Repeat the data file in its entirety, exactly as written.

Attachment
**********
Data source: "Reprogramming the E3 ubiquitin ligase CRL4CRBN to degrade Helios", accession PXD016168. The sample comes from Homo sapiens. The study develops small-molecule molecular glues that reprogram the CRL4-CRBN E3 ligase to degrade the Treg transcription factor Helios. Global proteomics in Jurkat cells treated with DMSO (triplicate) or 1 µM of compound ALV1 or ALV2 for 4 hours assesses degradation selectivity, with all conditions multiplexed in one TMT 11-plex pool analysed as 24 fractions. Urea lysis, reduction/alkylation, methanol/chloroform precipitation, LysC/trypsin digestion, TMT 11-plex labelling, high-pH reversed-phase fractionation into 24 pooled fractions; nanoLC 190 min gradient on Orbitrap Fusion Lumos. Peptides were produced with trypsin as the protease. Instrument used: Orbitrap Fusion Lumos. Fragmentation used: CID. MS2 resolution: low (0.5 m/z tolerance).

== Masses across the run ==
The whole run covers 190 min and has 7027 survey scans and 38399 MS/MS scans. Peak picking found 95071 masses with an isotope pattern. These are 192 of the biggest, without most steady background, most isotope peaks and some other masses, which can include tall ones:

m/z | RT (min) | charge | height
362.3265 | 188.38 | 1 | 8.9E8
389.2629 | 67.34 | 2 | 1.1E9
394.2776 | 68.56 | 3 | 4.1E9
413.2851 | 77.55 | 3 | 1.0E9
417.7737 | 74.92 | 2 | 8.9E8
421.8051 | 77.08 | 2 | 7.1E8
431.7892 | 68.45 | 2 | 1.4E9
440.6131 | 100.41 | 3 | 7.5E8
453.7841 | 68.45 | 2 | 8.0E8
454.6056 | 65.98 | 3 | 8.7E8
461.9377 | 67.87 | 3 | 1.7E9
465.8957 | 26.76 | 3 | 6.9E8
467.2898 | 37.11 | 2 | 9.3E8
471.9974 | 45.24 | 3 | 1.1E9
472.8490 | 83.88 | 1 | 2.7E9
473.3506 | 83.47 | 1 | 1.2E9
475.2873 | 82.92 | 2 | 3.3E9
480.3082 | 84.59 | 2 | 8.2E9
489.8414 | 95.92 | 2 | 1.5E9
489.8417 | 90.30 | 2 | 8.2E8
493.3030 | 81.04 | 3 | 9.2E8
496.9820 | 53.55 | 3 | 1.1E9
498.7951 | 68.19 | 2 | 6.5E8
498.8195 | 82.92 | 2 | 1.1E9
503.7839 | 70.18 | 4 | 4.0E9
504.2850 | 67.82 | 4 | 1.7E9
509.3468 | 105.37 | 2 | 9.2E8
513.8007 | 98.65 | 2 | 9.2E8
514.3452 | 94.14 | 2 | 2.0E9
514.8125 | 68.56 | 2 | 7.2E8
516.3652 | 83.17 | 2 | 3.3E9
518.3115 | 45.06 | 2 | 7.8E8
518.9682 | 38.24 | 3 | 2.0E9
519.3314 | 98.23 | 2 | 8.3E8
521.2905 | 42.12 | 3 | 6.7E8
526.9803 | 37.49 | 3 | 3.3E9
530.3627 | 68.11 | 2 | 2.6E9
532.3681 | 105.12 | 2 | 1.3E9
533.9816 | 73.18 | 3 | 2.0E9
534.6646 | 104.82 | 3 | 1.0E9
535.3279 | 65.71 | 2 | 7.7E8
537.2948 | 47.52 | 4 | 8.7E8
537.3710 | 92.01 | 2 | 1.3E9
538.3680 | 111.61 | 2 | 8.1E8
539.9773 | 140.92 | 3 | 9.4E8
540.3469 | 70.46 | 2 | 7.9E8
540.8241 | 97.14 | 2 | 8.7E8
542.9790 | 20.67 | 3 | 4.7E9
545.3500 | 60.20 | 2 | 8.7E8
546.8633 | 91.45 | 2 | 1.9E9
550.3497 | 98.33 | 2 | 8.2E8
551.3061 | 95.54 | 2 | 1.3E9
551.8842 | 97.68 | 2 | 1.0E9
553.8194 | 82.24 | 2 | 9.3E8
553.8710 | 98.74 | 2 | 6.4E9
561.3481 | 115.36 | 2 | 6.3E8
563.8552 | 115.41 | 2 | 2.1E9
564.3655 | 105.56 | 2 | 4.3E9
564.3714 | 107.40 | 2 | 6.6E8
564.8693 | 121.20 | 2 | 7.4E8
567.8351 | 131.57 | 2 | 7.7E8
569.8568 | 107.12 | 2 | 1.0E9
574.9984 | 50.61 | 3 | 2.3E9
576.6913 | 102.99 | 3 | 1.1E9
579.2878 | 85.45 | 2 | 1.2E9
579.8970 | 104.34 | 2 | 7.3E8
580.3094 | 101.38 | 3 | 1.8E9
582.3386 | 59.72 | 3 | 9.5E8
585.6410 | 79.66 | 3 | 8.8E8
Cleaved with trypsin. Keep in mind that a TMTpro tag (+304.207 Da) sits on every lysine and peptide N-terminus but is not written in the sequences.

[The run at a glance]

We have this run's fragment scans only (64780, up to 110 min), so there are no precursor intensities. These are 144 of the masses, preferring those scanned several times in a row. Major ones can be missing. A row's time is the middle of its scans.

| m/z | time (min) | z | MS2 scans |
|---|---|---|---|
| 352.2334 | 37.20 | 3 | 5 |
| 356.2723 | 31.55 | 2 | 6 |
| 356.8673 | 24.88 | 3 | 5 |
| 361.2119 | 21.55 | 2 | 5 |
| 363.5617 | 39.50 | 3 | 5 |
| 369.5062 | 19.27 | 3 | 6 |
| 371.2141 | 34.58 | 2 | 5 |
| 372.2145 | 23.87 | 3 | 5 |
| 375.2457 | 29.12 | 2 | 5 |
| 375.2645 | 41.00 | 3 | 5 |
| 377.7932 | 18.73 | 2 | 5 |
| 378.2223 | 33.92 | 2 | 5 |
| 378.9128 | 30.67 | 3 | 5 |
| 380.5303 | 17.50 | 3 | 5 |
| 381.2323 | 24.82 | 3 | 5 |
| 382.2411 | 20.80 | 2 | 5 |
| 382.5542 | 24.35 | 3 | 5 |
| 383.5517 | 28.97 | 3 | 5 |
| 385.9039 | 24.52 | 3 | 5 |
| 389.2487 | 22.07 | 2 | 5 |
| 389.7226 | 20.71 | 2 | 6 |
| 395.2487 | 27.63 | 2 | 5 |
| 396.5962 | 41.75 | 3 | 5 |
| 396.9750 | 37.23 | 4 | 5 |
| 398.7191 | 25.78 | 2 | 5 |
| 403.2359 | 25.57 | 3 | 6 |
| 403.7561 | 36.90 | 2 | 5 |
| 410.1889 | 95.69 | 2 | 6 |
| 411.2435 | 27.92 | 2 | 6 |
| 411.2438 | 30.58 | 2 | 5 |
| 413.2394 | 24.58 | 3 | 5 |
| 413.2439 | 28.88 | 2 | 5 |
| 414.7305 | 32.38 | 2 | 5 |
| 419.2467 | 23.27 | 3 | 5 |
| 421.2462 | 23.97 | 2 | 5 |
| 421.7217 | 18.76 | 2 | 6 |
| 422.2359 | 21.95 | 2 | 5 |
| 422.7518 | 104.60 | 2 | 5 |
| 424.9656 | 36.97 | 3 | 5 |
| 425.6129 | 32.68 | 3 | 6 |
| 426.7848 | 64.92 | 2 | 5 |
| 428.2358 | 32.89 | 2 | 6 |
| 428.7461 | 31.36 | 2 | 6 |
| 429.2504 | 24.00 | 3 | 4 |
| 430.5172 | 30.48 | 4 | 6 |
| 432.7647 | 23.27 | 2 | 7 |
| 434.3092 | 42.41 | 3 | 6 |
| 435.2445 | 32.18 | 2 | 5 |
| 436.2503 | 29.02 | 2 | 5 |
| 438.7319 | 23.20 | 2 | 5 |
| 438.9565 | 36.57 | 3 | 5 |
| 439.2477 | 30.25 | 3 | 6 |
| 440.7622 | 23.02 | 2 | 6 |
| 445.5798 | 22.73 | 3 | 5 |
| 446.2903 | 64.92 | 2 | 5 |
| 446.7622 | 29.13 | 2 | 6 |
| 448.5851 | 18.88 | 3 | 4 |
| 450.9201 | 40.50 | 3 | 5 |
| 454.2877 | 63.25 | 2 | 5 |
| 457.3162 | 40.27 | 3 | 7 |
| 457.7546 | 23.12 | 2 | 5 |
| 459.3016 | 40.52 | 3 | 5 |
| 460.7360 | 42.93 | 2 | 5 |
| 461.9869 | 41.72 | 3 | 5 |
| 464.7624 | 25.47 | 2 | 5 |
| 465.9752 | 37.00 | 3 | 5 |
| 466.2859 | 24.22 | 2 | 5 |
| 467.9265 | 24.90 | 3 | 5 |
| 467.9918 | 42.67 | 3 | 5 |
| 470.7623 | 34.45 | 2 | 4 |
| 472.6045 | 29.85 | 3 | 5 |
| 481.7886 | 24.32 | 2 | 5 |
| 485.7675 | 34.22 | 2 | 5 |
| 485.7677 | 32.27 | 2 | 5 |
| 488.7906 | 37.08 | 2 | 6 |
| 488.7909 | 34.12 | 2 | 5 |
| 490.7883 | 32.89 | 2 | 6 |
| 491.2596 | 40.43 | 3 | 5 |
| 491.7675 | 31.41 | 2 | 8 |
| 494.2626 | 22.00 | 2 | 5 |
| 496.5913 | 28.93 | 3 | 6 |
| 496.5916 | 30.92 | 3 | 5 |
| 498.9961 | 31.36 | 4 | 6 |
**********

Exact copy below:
Data source: "Reprogramming the E3 ubiquitin ligase CRL4CRBN to degrade Helios", accession PXD016168. The sample comes from Homo sapiens. The study develops small-molecule molecular glues that reprogram the CRL4-CRBN E3 ligase to degrade the Treg transcription factor Helios. Global proteomics in Jurkat cells treated with DMSO (triplicate) or 1 µM of compound ALV1 or ALV2 for 4 hours assesses degradation selectivity, with all conditions multiplexed in one TMT 11-plex pool analysed as 24 fractions. Urea lysis, reduction/alkylation, methanol/chloroform precipitation, LysC/trypsin digestion, TMT 11-plex labelling, high-pH reversed-phase fractionation into 24 pooled fractions; nanoLC 190 min gradient on Orbitrap Fusion Lumos. Peptides were produced with trypsin as the protease. Instrument used: Orbitrap Fusion Lumos. Fragmentation used: CID. MS2 resolution: low (0.5 m/z tolerance).

== Masses across the run ==
The whole run covers 190 min and has 7027 survey scans and 38399 MS/MS scans. Peak picking found 95071 masses with an isotope pattern. These are 192 of the biggest, without most steady background, most isotope peaks and some other masses, which can include tall ones:

m/z | RT (min) | charge | height
362.3265 | 188.38 | 1 | 8.9E8
389.2629 | 67.34 | 2 | 1.1E9
394.2776 | 68.56 | 3 | 4.1E9
413.2851 | 77.55 | 3 | 1.0E9
417.7737 | 74.92 | 2 | 8.9E8
421.8051 | 77.08 | 2 | 7.1E8
431.7892 | 68.45 | 2 | 1.4E9
440.6131 | 100.41 | 3 | 7.5E8
453.7841 | 68.45 | 2 | 8.0E8
454.6056 | 65.98 | 3 | 8.7E8
461.9377 | 67.87 | 3 | 1.7E9
465.8957 | 26.76 | 3 | 6.9E8
467.2898 | 37.11 | 2 | 9.3E8
471.9974 | 45.24 | 3 | 1.1E9
472.8490 | 83.88 | 1 | 2.7E9
473.3506 | 83.47 | 1 | 1.2E9
475.2873 | 82.92 | 2 | 3.3E9
480.3082 | 84.59 | 2 | 8.2E9
489.8414 | 95.92 | 2 | 1.5E9
489.8417 | 90.30 | 2 | 8.2E8
493.3030 | 81.04 | 3 | 9.2E8
496.9820 | 53.55 | 3 | 1.1E9
498.7951 | 68.19 | 2 | 6.5E8
498.8195 | 82.92 | 2 | 1.1E9
503.7839 | 70.18 | 4 | 4.0E9
504.2850 | 67.82 | 4 | 1.7E9
509.3468 | 105.37 | 2 | 9.2E8
513.8007 | 98.65 | 2 | 9.2E8
514.3452 | 94.14 | 2 | 2.0E9
514.8125 | 68.56 | 2 | 7.2E8
516.3652 | 83.17 | 2 | 3.3E9
518.3115 | 45.06 | 2 | 7.8E8
518.9682 | 38.24 | 3 | 2.0E9
519.3314 | 98.23 | 2 | 8.3E8
521.2905 | 42.12 | 3 | 6.7E8
526.9803 | 37.49 | 3 | 3.3E9
530.3627 | 68.11 | 2 | 2.6E9
532.3681 | 105.12 | 2 | 1.3E9
533.9816 | 73.18 | 3 | 2.0E9
534.6646 | 104.82 | 3 | 1.0E9
535.3279 | 65.71 | 2 | 7.7E8
537.2948 | 47.52 | 4 | 8.7E8
537.3710 | 92.01 | 2 | 1.3E9
538.3680 | 111.61 | 2 | 8.1E8
539.9773 | 140.92 | 3 | 9.4E8
540.3469 | 70.46 | 2 | 7.9E8
540.8241 | 97.14 | 2 | 8.7E8
542.9790 | 20.67 | 3 | 4.7E9
545.3500 | 60.20 | 2 | 8.7E8
546.8633 | 91.45 | 2 | 1.9E9
550.3497 | 98.33 | 2 | 8.2E8
551.3061 | 95.54 | 2 | 1.3E9
551.8842 | 97.68 | 2 | 1.0E9
553.8194 | 82.24 | 2 | 9.3E8
553.8710 | 98.74 | 2 | 6.4E9
561.3481 | 115.36 | 2 | 6.3E8
563.8552 | 115.41 | 2 | 2.1E9
564.3655 | 105.56 | 2 | 4.3E9
564.3714 | 107.40 | 2 | 6.6E8
564.8693 | 121.20 | 2 | 7.4E8
567.8351 | 131.57 | 2 | 7.7E8
569.8568 | 107.12 | 2 | 1.0E9
574.9984 | 50.61 | 3 | 2.3E9
576.6913 | 102.99 | 3 | 1.1E9
579.2878 | 85.45 | 2 | 1.2E9
579.8970 | 104.34 | 2 | 7.3E8
580.3094 | 101.38 | 3 | 1.8E9
582.3386 | 59.72 | 3 | 9.5E8
585.6410 | 79.66 | 3 | 8.8E8
Cleaved with trypsin. Keep in mind that a TMTpro tag (+304.207 Da) sits on every lysine and peptide N-terminus but is not written in the sequences.

[The run at a glance]

We have this run's fragment scans only (64780, up to 110 min), so there are no precursor intensities. These are 144 of the masses, preferring those scanned several times in a row. Major ones can be missing. A row's time is the middle of its scans.

| m/z | time (min) | z | MS2 scans |
|---|---|---|---|
| 352.2334 | 37.20 | 3 | 5 |
| 356.2723 | 31.55 | 2 | 6 |
| 356.8673 | 24.88 | 3 | 5 |
| 361.2119 | 21.55 | 2 | 5 |
| 363.5617 | 39.50 | 3 | 5 |
| 369.5062 | 19.27 | 3 | 6 |
| 371.2141 | 34.58 | 2 | 5 |
| 372.2145 | 23.87 | 3 | 5 |
| 375.2457 | 29.12 | 2 | 5 |
| 375.2645 | 41.00 | 3 | 5 |
| 377.7932 | 18.73 | 2 | 5 |
| 378.2223 | 33.92 | 2 | 5 |
| 378.9128 | 30.67 | 3 | 5 |
| 380.5303 | 17.50 | 3 | 5 |
| 381.2323 | 24.82 | 3 | 5 |
| 382.2411 | 20.80 | 2 | 5 |
| 382.5542 | 24.35 | 3 | 5 |
| 383.5517 | 28.97 | 3 | 5 |
| 385.9039 | 24.52 | 3 | 5 |
| 389.2487 | 22.07 | 2 | 5 |
| 389.7226 | 20.71 | 2 | 6 |
| 395.2487 | 27.63 | 2 | 5 |
| 396.5962 | 41.75 | 3 | 5 |
| 396.9750 | 37.23 | 4 | 5 |
| 398.7191 | 25.78 | 2 | 5 |
| 403.2359 | 25.57 | 3 | 6 |
| 403.7561 | 36.90 | 2 | 5 |
| 410.1889 | 95.69 | 2 | 6 |
| 411.2435 | 27.92 | 2 | 6 |
| 411.2438 | 30.58 | 2 | 5 |
| 413.2394 | 24.58 | 3 | 5 |
| 413.2439 | 28.88 | 2 | 5 |
| 414.7305 | 32.38 | 2 | 5 |
| 419.2467 | 23.27 | 3 | 5 |
| 421.2462 | 23.97 | 2 | 5 |
| 421.7217 | 18.76 | 2 | 6 |
| 422.2359 | 21.95 | 2 | 5 |
| 422.7518 | 104.60 | 2 | 5 |
| 424.9656 | 36.97 | 3 | 5 |
| 425.6129 | 32.68 | 3 | 6 |
| 426.7848 | 64.92 | 2 | 5 |
| 428.2358 | 32.89 | 2 | 6 |
| 428.7461 | 31.36 | 2 | 6 |
| 429.2504 | 24.00 | 3 | 4 |
| 430.5172 | 30.48 | 4 | 6 |
| 432.7647 | 23.27 | 2 | 7 |
| 434.3092 | 42.41 | 3 | 6 |
| 435.2445 | 32.18 | 2 | 5 |
| 436.2503 | 29.02 | 2 | 5 |
| 438.7319 | 23.20 | 2 | 5 |
| 438.9565 | 36.57 | 3 | 5 |
| 439.2477 | 30.25 | 3 | 6 |
| 440.7622 | 23.02 | 2 | 6 |
| 445.5798 | 22.73 | 3 | 5 |
| 446.2903 | 64.92 | 2 | 5 |
| 446.7622 | 29.13 | 2 | 6 |
| 448.5851 | 18.88 | 3 | 4 |
| 450.9201 | 40.50 | 3 | 5 |
| 454.2877 | 63.25 | 2 | 5 |
| 457.3162 | 40.27 | 3 | 7 |
| 457.7546 | 23.12 | 2 | 5 |
| 459.3016 | 40.52 | 3 | 5 |
| 460.7360 | 42.93 | 2 | 5 |
| 461.9869 | 41.72 | 3 | 5 |
| 464.7624 | 25.47 | 2 | 5 |
| 465.9752 | 37.00 | 3 | 5 |
| 466.2859 | 24.22 | 2 | 5 |
| 467.9265 | 24.90 | 3 | 5 |
| 467.9918 | 42.67 | 3 | 5 |
| 470.7623 | 34.45 | 2 | 4 |
| 472.6045 | 29.85 | 3 | 5 |
| 481.7886 | 24.32 | 2 | 5 |
| 485.7675 | 34.22 | 2 | 5 |
| 485.7677 | 32.27 | 2 | 5 |
| 488.7906 | 37.08 | 2 | 6 |
| 488.7909 | 34.12 | 2 | 5 |
| 490.7883 | 32.89 | 2 | 6 |
| 491.2596 | 40.43 | 3 | 5 |
| 491.7675 | 31.41 | 2 | 8 |
| 494.2626 | 22.00 | 2 | 5 |
| 496.5913 | 28.93 | 3 | 6 |
| 496.5916 | 30.92 | 3 | 5 |
| 498.9961 | 31.36 | 4 | 6 |